By Rebecca Hazelton
Before the war leaned in and blew out
the candles, there were many long days
where lovers called themselves lovers
and a house was a dream but also
four walls, a roof. A father called
to his daughter to see the monarch butterflies,
pausing in their migration to fan the goldenrod,
a tiger in each coy disclosure.
A young man reached for a blackberry
and found draped on a branch a green snake
the color of matcha. A snake the color of matcha
sighed in the sun. People drove in cars.
There were jobs and someone had to work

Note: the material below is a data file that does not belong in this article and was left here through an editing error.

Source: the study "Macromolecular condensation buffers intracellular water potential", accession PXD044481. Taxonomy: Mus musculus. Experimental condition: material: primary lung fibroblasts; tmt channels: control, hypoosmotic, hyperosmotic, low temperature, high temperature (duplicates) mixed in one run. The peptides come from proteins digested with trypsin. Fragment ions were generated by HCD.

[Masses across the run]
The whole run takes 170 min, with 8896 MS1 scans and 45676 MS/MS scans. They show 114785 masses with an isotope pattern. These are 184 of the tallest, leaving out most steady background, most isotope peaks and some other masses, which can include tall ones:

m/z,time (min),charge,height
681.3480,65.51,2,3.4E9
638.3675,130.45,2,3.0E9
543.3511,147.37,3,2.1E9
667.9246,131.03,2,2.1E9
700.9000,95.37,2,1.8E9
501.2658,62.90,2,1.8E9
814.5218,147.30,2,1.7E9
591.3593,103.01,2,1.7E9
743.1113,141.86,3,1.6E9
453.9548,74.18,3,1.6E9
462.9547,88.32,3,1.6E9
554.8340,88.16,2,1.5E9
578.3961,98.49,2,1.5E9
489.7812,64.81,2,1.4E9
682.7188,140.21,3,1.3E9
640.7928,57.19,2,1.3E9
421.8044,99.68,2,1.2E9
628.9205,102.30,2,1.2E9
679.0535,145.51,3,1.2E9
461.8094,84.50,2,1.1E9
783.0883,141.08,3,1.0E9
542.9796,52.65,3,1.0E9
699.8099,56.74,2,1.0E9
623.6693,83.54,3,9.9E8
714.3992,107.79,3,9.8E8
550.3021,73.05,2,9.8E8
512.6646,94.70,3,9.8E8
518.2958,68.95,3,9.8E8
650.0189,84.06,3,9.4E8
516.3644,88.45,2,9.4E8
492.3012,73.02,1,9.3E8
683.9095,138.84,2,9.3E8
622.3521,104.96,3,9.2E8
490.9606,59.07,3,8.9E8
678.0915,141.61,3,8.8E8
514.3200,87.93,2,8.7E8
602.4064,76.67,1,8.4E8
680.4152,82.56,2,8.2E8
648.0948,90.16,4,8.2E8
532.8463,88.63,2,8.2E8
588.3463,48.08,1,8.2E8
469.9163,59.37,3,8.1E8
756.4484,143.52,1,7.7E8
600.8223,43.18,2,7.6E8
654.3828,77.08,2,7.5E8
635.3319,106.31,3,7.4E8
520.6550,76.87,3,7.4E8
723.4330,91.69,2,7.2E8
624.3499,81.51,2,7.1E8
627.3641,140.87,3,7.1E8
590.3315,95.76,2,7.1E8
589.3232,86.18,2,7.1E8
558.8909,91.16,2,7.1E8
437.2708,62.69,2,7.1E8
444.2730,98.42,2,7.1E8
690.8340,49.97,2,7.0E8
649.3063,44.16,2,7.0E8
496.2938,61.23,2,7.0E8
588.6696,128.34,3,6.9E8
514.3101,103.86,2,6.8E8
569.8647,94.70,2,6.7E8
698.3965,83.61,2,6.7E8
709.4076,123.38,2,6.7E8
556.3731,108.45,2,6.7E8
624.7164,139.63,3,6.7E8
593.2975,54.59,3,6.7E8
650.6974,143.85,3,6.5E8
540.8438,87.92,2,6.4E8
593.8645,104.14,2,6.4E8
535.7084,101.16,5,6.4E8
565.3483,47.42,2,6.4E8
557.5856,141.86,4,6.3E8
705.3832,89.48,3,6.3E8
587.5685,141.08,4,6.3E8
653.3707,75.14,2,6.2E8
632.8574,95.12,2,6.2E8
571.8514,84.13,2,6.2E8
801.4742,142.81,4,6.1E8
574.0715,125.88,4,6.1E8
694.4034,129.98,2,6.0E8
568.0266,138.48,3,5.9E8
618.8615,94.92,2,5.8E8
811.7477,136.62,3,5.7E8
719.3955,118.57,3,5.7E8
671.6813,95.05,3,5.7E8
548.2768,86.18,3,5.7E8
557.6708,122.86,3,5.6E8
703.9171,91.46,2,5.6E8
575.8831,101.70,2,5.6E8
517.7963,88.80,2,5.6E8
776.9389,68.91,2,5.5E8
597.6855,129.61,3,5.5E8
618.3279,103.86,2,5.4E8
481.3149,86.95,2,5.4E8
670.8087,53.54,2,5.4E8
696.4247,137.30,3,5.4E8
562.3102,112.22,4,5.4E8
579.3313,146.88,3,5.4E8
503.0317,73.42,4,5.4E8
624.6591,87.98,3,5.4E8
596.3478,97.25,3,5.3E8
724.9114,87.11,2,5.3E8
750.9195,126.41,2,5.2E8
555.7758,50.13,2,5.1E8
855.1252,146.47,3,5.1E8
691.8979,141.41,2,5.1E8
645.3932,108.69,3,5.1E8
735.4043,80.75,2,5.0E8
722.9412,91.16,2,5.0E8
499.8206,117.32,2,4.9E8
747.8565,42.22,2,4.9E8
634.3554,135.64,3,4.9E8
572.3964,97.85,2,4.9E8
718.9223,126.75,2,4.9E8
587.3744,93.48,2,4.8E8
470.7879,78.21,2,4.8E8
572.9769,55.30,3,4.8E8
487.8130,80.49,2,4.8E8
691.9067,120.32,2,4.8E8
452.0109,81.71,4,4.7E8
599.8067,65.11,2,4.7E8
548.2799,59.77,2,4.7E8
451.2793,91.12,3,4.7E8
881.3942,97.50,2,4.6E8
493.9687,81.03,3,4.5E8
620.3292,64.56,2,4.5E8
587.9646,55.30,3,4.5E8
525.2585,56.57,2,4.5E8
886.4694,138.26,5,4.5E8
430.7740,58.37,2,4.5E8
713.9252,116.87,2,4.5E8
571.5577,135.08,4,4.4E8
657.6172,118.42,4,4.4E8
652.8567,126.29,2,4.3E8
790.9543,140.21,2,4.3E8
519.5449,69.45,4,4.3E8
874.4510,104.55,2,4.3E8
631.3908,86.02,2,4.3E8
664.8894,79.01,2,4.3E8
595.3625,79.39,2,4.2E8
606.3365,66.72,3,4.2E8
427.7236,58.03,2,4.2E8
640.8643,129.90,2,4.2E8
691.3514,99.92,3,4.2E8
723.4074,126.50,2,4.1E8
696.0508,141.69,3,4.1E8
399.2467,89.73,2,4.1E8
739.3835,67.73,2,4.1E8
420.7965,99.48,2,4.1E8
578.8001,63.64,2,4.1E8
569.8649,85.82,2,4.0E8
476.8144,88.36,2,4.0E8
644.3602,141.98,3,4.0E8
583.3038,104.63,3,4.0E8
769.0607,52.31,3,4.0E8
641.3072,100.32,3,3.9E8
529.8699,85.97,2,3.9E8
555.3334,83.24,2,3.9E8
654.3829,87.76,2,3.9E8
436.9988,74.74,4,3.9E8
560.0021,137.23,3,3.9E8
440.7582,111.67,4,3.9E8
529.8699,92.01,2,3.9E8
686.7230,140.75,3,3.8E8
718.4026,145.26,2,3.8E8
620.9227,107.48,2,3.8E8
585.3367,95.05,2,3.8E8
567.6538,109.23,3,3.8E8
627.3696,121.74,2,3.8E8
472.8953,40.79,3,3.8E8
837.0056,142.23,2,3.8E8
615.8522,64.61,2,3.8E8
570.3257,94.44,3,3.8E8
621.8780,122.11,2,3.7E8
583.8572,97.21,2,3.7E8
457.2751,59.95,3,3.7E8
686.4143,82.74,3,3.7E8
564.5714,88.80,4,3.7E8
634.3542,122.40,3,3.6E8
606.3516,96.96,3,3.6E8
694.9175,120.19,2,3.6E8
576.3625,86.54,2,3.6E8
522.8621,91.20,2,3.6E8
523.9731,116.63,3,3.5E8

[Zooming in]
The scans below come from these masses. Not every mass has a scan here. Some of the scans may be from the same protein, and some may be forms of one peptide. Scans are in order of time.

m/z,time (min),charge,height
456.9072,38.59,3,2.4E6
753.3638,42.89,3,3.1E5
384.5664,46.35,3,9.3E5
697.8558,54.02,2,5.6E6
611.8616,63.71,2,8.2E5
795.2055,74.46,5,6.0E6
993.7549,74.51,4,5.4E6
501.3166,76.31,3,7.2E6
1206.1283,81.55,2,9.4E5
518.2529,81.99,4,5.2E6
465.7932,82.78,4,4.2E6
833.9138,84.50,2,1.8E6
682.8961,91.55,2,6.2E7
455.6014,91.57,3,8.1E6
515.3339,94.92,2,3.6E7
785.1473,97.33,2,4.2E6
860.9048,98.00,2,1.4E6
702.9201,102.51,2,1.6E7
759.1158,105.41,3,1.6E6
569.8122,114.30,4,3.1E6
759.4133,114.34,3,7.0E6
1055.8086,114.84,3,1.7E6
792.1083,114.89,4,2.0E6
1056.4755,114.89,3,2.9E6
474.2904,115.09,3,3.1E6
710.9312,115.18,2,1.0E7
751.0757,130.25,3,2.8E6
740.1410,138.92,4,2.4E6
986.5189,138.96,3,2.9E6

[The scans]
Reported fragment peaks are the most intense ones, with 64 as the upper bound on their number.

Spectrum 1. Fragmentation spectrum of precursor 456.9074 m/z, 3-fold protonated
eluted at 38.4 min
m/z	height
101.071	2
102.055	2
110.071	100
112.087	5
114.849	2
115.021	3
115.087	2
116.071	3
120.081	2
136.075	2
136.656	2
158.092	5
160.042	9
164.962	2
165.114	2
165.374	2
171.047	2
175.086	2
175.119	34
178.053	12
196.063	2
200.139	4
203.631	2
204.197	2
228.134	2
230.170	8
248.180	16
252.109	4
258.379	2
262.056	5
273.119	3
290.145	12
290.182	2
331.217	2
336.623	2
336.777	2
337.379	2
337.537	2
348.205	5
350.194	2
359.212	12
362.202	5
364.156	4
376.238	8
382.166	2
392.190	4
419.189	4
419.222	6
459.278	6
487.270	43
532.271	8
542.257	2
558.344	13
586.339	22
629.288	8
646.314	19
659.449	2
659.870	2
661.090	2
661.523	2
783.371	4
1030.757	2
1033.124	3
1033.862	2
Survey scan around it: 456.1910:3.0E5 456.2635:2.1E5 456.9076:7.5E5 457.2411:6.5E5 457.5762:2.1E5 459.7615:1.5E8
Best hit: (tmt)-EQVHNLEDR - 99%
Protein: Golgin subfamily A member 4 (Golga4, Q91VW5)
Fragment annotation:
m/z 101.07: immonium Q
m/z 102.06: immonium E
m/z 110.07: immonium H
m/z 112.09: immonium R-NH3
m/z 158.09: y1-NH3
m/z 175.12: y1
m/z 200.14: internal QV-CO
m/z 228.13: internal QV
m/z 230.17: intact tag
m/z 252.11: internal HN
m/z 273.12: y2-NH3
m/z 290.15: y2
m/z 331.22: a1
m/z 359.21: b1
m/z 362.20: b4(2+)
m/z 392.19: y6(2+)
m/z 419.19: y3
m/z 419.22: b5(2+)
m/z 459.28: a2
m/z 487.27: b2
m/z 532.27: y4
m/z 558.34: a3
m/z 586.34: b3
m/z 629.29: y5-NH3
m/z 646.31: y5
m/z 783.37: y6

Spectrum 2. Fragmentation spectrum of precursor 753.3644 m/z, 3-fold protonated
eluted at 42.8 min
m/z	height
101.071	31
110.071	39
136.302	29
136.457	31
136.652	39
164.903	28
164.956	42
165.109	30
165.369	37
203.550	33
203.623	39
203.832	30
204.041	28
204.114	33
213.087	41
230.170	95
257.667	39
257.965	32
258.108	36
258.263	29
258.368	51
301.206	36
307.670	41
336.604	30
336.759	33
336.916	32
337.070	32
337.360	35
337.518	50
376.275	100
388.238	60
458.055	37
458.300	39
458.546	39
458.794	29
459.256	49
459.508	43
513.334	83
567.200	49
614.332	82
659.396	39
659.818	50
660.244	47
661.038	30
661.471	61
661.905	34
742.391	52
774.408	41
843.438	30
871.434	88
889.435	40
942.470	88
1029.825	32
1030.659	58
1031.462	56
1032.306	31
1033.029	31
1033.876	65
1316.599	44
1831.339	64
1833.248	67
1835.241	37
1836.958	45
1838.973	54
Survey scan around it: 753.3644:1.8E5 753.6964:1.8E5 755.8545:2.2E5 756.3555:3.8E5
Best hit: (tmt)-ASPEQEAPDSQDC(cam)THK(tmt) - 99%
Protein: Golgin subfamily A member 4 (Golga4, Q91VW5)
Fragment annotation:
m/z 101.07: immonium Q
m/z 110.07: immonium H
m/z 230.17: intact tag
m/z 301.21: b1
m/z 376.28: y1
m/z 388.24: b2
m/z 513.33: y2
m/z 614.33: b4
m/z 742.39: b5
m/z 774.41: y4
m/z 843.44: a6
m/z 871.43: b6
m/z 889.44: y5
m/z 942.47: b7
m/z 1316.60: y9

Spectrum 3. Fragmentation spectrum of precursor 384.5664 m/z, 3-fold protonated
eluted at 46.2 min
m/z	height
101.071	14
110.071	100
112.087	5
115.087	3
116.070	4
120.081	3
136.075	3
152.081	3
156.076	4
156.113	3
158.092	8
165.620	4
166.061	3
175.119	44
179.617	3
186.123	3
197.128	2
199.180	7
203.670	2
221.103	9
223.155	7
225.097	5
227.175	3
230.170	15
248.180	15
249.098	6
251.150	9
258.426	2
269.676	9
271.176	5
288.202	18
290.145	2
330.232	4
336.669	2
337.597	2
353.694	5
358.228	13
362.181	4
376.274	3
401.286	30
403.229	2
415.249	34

every morning. A man quit his job
but it was no tragedy. He didn’t like the work.
Another man slid in and found it comfortable
enough, and just as easily slid in beside
the man’s wife and into the everyday rhythms
of his life and that was no tragedy either.
After rains, a ring of mushrooms would delicately
crack the earth. Spanish moss harbored red mites.
The sky wasn’t interesting. No one looked up.
Source: Poetry (February 2016)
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